Wednesday, March 19, 2014

Days +207 to +209: We're Home!

We're home, thank goodness! The doctors decided that Ezra is stable enough to continue his care outpatient and discharged him today. His hemoglobin is slightly increased and platelets continue to bounce around in response to high dose IVIG. He will need to go to clinic three times a week for labs and IV meds. The plan is to continue with the high dose steroids, the immunosuppressant and high dose IVIG for now. The hope is that we will start to see improving numbers and then we will be able to taper the steroids. We are all very anxious to get him off the steroids before they start causing serious damage. 

We also found out that Ezra has antibodies against his own neutrophils as well. This test has been pending for three weeks, since the day he was admitted. Thankfully, his neutrophil numbers have been fine, so for now at least, it seems like that issue is likely resolved. The doctor said there isn't even a name for someone who has autoantibodies against all three cell lines - red blood cells, platelets and neutrophils - so she's going to call it "Ezra Syndrome." Great...Ezra proves once again that he is a very unique child.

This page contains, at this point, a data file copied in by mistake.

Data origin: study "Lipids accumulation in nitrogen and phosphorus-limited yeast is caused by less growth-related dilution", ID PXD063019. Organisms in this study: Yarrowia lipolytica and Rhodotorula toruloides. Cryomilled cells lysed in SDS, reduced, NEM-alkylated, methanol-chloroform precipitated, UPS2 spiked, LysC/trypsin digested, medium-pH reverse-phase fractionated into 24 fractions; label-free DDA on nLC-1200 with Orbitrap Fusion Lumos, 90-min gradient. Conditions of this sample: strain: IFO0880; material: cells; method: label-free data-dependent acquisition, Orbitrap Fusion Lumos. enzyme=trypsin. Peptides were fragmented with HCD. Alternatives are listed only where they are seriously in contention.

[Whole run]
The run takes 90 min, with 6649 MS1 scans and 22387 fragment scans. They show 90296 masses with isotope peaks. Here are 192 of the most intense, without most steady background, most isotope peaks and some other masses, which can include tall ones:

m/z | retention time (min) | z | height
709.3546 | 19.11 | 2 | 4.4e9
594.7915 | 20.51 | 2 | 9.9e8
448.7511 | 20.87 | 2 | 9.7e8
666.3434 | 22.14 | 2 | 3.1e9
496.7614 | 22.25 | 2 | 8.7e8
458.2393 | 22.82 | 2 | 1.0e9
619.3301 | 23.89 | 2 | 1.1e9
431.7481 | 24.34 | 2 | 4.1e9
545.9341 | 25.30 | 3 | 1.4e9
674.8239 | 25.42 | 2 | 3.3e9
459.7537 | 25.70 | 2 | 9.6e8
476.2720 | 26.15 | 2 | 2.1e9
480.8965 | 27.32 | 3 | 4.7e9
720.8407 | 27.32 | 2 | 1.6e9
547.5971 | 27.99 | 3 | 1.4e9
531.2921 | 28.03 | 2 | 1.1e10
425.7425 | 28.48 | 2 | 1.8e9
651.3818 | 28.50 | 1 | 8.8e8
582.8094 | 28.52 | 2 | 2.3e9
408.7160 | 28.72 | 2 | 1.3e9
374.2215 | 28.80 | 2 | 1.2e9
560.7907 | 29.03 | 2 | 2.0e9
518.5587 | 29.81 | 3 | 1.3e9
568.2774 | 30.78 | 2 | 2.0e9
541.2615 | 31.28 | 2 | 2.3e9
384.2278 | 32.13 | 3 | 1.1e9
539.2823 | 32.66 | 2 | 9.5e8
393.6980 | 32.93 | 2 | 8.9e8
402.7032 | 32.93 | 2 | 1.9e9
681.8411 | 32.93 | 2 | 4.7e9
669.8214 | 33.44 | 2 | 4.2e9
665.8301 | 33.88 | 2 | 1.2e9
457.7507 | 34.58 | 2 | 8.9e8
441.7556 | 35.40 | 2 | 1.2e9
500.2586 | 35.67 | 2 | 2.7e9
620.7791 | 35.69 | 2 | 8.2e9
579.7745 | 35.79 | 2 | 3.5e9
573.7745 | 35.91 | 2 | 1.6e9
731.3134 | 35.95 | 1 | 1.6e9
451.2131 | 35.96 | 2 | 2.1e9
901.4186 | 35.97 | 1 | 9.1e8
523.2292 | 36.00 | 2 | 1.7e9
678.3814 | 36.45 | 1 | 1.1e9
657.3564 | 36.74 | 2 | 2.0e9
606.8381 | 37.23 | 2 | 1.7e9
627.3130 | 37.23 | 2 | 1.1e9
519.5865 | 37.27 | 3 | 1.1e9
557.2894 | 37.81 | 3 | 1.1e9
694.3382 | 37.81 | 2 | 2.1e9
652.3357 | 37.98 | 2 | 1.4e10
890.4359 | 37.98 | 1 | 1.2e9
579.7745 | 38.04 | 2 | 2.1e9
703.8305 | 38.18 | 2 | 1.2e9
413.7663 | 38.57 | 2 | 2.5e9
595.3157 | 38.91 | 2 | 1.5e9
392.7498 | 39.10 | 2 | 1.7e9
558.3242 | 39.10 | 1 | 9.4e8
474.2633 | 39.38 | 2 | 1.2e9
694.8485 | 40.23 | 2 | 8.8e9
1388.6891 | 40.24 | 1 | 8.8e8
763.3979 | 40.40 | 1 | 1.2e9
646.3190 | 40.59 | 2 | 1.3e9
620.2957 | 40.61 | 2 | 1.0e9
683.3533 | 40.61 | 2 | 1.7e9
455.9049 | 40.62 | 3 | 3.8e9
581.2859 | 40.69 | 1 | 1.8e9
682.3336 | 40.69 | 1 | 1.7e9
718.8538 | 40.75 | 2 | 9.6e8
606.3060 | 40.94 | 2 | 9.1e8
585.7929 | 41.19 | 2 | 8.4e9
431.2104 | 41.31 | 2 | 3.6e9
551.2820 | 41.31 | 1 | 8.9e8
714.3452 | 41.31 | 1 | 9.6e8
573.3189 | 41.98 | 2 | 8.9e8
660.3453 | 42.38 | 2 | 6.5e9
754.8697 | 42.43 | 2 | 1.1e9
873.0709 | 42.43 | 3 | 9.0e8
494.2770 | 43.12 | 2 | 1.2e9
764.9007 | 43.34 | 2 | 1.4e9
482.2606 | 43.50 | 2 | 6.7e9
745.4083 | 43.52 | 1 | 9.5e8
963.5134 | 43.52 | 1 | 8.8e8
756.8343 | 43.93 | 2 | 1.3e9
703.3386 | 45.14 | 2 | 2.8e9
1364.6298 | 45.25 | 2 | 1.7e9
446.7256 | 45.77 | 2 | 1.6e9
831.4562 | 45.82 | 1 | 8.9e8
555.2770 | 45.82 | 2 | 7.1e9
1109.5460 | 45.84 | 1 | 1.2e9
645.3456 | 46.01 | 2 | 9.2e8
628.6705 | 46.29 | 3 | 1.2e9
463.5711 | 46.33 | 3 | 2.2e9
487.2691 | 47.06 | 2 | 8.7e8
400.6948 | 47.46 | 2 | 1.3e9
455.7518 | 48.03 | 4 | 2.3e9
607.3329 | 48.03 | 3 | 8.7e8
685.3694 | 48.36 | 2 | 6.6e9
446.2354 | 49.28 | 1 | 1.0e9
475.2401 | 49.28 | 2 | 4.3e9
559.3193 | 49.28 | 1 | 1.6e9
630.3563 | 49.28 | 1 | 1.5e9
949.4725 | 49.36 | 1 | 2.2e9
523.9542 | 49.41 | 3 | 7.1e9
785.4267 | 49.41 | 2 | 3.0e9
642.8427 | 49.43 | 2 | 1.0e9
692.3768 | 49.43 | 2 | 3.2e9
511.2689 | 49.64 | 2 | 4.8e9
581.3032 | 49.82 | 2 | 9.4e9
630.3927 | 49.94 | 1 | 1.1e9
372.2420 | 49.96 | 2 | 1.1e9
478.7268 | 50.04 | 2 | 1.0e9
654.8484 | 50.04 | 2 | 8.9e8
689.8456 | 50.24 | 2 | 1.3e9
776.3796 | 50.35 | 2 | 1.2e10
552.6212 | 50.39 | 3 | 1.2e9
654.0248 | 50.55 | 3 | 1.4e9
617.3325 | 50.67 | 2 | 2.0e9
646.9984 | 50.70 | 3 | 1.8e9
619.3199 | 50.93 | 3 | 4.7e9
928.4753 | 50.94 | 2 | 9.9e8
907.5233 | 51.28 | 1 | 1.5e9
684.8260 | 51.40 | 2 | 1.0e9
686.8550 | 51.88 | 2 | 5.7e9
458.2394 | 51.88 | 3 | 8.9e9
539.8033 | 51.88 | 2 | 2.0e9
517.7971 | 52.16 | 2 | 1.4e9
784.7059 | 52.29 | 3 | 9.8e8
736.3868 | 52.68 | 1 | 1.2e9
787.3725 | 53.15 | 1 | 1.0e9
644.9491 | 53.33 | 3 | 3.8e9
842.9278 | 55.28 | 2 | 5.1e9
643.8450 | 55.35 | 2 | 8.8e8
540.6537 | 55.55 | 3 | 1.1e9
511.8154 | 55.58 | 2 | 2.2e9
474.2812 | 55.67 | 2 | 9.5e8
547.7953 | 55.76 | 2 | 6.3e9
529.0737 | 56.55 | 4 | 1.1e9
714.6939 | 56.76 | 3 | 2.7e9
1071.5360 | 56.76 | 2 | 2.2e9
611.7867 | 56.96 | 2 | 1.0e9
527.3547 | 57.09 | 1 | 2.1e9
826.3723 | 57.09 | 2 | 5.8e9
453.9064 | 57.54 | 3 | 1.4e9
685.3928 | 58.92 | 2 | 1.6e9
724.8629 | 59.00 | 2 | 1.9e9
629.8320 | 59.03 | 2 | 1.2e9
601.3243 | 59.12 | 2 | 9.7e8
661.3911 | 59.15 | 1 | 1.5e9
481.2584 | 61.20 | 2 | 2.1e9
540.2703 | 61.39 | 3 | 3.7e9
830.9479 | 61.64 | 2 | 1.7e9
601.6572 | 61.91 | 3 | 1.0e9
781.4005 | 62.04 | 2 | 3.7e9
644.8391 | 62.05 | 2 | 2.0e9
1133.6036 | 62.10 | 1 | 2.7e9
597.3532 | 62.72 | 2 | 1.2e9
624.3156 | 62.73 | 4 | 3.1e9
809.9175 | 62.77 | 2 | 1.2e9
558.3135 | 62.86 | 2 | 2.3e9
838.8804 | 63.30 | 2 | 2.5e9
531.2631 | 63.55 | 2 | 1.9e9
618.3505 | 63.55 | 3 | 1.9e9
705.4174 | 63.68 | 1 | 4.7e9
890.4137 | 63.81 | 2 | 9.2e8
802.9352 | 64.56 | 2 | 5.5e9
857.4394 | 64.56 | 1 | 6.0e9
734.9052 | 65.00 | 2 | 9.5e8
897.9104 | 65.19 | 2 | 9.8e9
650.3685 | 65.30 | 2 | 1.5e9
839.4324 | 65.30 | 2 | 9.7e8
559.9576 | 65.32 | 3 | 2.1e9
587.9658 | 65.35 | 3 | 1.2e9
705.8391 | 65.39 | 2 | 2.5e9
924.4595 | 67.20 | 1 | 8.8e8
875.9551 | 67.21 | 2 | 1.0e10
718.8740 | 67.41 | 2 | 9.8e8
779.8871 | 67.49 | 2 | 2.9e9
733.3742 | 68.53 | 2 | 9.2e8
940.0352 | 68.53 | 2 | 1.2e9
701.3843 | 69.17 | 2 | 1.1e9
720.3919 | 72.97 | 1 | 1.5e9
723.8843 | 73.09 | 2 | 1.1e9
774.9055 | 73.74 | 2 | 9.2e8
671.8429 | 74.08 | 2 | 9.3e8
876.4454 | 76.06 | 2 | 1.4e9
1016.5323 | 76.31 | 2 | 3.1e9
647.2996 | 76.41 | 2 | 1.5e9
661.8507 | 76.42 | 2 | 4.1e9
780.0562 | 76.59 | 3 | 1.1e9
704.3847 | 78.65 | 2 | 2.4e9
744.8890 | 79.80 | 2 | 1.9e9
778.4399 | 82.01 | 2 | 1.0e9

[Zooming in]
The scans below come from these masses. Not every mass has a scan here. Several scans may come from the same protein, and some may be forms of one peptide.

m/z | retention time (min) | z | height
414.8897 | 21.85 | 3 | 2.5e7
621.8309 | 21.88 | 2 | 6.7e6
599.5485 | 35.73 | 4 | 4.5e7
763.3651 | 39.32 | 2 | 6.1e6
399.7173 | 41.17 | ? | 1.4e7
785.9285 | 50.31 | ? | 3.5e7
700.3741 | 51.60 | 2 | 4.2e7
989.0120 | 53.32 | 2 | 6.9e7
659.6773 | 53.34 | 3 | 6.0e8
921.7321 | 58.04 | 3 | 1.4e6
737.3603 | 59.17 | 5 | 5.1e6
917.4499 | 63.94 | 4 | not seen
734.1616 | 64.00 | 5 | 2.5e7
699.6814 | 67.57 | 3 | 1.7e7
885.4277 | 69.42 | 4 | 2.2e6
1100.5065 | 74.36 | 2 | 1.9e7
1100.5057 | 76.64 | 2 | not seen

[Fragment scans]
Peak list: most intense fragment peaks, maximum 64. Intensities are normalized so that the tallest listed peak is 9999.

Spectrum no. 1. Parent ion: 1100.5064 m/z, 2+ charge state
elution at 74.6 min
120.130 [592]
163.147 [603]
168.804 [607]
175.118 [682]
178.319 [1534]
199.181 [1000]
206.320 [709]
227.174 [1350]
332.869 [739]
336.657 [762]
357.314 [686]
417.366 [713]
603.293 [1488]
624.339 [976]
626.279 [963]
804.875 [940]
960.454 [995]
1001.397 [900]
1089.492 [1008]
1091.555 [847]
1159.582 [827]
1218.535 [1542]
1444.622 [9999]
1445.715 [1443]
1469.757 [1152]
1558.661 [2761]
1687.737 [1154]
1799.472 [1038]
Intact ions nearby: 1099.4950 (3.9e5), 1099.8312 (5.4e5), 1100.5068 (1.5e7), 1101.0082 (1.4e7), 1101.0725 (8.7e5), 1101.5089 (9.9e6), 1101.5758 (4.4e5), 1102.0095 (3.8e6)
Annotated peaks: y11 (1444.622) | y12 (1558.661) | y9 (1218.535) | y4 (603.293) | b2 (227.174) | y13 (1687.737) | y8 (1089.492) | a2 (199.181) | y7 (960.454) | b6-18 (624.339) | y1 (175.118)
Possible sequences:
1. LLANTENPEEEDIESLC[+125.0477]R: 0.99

The disbelief over what has happened over the past three weeks is hitting us hard now that emergency mode is over. We were so close to some sense of safety and normalcy and now the rug has been pulled out from under us. Ezra is now about as immune compromised as he was on Day Zero post-transplant. He is on 5 times more medications than he was 3 weeks ago. While we are grateful that the doctors were able to get him to a safer place quickly while avoiding the drug that destroys B cells, Ezra has a very long road to travel to get his cells behaving again. 

Ezra is his usual amazing self. He is obviously thrilled to be home. The other night, he turned to us and said "I'm going to do my best so I can go home sooner." Our brave little man. We wish this was all in his control. The reality is that none of this is anyone's control. For now, we take comfort in watching him run around the house, laughing and playing, and hope for better days ahead.